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This talking Doogler deserves a round of a-paws

A white dog, Cosmo, lays on a wooden picnic table near the water with a bird flying overhead.

Ever wonder what your dog is thinking? You’re not alone. Over the last year, dog “talking” buttons have taken the pet world by storm. With the push — er paw — of a button, dogs are now “telling” their humans what they need, whether that’s water, food or to go outside. Some pups have even become social media famous for their impressive vocabulary, inspiring dog owners everywhere to pick up a set of buttons. Or in the case of Rutledge Chin Feman, a software engineer for Google Nest, to try building their own DIY versions.

“I know I’m biased, but Cosmo is obviously the best dog in the world,” says Rutledge of his pup. When he and his wife adopted Cosmo, a German Shepherd mix and the first dog for both of them, they noticed right away he was skittish. “He was afraid of everything and would do a lot of lunging and barking. It was kind of a forcing function to learn a lot about positive reinforcement training techniques and desensitization…which is how I stumbled on all of this.”

Cosmo stands on a sidewalk next to a table, chairs and a chalkboard sign. A person is sitting next to him, holding his leash and wearing blue jeans and a brown pair of shoes.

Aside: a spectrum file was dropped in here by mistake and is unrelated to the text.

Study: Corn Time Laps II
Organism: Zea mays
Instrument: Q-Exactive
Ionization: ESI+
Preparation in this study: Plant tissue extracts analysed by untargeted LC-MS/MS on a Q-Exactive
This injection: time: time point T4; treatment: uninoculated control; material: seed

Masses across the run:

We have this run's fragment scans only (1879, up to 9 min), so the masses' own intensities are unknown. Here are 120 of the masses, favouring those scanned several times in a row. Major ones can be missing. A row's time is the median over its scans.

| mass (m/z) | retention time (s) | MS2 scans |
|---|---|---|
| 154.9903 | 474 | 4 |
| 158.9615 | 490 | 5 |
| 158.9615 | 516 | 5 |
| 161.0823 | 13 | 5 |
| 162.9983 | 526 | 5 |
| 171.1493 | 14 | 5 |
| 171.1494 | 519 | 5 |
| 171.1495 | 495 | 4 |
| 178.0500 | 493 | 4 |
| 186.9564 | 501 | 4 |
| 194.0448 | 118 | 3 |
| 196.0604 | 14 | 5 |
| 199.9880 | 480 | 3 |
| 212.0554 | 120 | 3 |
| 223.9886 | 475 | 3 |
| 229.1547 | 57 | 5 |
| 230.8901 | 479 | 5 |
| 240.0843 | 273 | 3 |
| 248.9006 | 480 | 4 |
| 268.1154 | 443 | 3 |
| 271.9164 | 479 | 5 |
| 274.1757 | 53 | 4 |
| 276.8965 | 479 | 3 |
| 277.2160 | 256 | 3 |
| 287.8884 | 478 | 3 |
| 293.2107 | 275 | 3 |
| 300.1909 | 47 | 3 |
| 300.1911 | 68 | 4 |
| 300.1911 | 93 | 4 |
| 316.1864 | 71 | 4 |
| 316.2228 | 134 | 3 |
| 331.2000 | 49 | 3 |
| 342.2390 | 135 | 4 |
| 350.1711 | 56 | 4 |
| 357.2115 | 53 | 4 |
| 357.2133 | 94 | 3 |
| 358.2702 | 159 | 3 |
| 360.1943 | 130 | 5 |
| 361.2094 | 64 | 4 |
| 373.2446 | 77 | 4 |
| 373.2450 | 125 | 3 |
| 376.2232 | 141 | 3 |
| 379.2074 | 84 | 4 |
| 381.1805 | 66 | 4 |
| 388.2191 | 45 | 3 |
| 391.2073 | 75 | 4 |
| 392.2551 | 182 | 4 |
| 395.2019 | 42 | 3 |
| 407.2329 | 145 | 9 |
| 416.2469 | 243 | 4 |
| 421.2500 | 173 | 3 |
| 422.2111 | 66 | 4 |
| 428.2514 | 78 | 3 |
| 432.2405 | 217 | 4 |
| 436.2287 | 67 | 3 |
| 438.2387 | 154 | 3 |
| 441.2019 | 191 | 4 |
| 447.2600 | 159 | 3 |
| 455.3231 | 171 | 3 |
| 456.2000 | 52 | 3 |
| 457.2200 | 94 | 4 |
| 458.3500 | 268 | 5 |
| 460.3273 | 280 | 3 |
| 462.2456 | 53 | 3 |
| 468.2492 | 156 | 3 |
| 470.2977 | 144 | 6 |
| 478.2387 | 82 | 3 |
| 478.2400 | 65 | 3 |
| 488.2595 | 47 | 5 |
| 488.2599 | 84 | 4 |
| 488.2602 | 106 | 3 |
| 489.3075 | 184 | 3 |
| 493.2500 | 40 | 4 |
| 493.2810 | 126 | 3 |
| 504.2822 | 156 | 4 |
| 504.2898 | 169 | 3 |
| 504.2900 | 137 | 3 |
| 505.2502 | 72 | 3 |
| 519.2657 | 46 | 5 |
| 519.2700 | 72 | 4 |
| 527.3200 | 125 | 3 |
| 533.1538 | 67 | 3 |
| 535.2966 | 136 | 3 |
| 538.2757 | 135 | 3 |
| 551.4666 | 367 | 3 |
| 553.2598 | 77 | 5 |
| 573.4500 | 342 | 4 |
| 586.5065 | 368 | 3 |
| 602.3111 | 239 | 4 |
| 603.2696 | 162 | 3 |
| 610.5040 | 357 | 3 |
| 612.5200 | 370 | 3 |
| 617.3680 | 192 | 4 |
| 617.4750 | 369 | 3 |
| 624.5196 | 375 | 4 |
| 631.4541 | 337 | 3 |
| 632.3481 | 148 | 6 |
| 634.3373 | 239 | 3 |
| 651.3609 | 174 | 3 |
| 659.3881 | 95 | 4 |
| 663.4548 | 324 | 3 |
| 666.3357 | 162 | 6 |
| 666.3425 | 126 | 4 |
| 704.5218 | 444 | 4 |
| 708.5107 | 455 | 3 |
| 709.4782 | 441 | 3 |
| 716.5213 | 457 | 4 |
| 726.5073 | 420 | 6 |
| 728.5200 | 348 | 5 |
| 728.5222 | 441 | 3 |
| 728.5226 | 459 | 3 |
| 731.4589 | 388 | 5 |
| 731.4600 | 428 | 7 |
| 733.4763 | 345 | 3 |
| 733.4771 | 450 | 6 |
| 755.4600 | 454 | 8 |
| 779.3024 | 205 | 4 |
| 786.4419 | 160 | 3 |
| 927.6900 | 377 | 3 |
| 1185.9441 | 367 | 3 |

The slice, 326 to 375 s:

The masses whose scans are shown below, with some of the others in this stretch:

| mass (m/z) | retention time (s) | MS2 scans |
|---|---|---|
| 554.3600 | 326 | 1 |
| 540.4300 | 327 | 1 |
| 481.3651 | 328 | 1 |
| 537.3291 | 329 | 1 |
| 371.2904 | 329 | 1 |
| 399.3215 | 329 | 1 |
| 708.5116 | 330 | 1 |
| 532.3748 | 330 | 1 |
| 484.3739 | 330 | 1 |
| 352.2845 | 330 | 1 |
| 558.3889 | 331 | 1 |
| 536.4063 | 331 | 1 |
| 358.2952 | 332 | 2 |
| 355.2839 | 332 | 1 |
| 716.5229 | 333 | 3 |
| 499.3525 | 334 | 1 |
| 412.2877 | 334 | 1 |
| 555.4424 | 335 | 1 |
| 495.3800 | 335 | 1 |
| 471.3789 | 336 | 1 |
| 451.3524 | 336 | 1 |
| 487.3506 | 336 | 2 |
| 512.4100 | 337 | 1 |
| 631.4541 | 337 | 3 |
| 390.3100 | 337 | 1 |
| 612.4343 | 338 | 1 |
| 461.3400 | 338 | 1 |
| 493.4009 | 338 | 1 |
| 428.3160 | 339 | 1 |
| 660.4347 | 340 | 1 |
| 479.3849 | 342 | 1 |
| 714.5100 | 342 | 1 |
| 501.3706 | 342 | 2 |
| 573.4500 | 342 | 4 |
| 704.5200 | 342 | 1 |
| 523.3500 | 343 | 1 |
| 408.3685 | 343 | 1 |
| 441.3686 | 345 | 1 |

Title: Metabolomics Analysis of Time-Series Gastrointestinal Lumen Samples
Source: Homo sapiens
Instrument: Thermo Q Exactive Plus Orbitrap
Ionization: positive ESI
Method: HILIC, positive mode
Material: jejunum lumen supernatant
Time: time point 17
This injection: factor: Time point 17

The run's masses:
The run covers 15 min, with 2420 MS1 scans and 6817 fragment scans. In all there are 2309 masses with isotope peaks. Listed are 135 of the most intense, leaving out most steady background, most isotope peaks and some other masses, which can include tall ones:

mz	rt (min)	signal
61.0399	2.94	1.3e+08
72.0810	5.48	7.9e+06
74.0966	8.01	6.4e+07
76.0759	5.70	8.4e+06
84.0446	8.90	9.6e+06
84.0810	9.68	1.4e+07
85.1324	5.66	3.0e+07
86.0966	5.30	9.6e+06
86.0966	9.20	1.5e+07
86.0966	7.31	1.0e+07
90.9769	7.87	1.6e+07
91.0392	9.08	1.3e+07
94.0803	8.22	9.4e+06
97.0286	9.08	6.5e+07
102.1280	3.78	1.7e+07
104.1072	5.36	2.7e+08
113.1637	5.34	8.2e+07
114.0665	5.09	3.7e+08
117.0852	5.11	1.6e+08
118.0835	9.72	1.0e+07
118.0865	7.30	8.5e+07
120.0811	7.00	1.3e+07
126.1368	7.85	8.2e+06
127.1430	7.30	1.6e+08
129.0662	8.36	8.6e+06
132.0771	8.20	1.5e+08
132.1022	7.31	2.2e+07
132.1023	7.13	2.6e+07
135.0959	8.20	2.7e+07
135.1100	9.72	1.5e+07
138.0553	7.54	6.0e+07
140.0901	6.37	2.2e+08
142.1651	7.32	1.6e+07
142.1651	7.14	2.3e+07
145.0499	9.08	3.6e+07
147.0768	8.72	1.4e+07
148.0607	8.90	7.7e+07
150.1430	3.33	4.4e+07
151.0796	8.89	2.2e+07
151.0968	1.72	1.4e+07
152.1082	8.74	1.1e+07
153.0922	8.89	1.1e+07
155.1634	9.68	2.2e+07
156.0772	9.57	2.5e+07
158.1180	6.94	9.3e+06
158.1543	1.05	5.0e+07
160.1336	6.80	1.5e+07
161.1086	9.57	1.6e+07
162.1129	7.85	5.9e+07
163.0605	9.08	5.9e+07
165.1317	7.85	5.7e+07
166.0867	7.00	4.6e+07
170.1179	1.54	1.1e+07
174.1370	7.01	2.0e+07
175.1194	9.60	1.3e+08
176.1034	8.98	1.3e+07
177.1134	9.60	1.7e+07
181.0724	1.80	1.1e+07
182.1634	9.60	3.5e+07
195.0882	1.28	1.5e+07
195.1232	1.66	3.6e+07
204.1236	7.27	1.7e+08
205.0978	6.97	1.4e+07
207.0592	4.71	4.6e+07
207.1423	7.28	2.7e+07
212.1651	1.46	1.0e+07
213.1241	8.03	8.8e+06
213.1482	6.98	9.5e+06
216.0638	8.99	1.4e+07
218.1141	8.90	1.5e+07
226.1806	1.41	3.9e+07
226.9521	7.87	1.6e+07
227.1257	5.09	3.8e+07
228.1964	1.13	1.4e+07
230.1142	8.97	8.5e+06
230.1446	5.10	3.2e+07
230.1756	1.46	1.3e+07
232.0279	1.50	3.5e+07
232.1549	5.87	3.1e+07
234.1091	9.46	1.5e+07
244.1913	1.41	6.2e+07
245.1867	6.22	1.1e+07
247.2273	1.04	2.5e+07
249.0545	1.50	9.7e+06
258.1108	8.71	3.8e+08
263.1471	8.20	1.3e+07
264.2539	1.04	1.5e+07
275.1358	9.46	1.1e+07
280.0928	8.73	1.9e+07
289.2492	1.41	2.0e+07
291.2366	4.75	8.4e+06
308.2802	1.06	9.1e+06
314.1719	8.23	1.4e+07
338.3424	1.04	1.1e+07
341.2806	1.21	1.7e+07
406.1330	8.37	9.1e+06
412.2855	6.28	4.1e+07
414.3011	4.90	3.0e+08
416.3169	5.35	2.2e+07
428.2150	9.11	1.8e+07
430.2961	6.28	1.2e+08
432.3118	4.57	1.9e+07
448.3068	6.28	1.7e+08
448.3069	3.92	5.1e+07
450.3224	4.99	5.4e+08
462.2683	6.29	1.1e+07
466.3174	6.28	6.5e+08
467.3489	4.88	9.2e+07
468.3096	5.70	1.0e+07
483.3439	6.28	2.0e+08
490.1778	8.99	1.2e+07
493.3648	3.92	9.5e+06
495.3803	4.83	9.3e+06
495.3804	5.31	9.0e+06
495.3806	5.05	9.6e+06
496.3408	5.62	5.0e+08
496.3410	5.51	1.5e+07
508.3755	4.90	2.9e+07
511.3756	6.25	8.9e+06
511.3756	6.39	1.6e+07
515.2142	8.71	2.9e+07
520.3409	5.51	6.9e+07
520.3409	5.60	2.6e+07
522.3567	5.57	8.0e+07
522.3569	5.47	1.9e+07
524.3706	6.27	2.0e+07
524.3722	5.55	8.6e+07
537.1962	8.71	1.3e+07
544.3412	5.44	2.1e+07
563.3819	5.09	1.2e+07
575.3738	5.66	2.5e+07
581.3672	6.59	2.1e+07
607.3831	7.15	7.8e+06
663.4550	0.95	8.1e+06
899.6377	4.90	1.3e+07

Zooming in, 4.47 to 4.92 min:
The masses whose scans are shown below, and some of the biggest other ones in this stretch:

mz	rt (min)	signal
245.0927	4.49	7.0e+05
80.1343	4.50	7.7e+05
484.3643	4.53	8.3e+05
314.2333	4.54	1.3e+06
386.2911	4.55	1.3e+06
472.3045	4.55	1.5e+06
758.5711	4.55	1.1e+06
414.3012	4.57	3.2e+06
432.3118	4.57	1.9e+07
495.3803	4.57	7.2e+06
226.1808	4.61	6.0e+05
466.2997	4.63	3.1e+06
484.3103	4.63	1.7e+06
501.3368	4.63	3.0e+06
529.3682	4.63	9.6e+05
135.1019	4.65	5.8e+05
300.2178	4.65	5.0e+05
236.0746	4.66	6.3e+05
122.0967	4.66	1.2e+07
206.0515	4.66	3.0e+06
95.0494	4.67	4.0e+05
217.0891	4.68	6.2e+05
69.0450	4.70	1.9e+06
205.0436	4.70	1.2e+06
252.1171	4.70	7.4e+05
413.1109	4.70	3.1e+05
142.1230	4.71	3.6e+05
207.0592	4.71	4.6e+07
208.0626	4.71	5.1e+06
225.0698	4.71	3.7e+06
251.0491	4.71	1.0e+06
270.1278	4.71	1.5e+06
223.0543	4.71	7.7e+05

After Rutledge saw a video of dog-talking buttons that blew his mind, he started to build his own set for Cosmo — the perfect hobby to blend his passions for engineering and animals.

He used an electronics prototyping board (a “breadboard”) to hold the buttons, and a small computer (a “Raspberry Pi”) to activate them with light, sound and notifications. The first model, made from a wooden wine box, had just three buttons: “food,” “water” and “outside,” which Rutledge recorded with his own voice. Now, Cosmo’s up to seven buttons — with “ball,” “later,” “love you” and “scritches” (otherwise known as “belly rubs”) added to the mix.

At one point, Rutledge even set the board up so that he received text messages whenever Cosmo pressed a button. “I’ve been in meetings where I’m like, ‘Hold on a sec, I need to silence my phone. My dog is blowing me up right now.’”

Rutledge and his wife will add a “baby” button to Cosmo’s board next, now that their newest family member has arrived. And the wheels are already turning for Rutledge: “I think it will only be a few months before a baby could push buttons and say things — ask for more food or whatever. I think that will be a fun experiment.”

For now, he’s focused on Cosmo and continuing to strengthen their bond using the button board. “I think it’s a really powerful way to see your pet. It really reminds you that they’re intelligent beings who are capable of profound thought, in a way. And they’re constantly observing their world in a way that we don’t usually really give them credit for.”

“It’s a really simple device, it’s all just for fun,” he adds of the process. “And obviously, Cosmo’s a very good boy.”

Cosmo is looking up and putting his paw on a rectangular wooden board. He is sitting on a blue patterned rug with a white blanket next to him.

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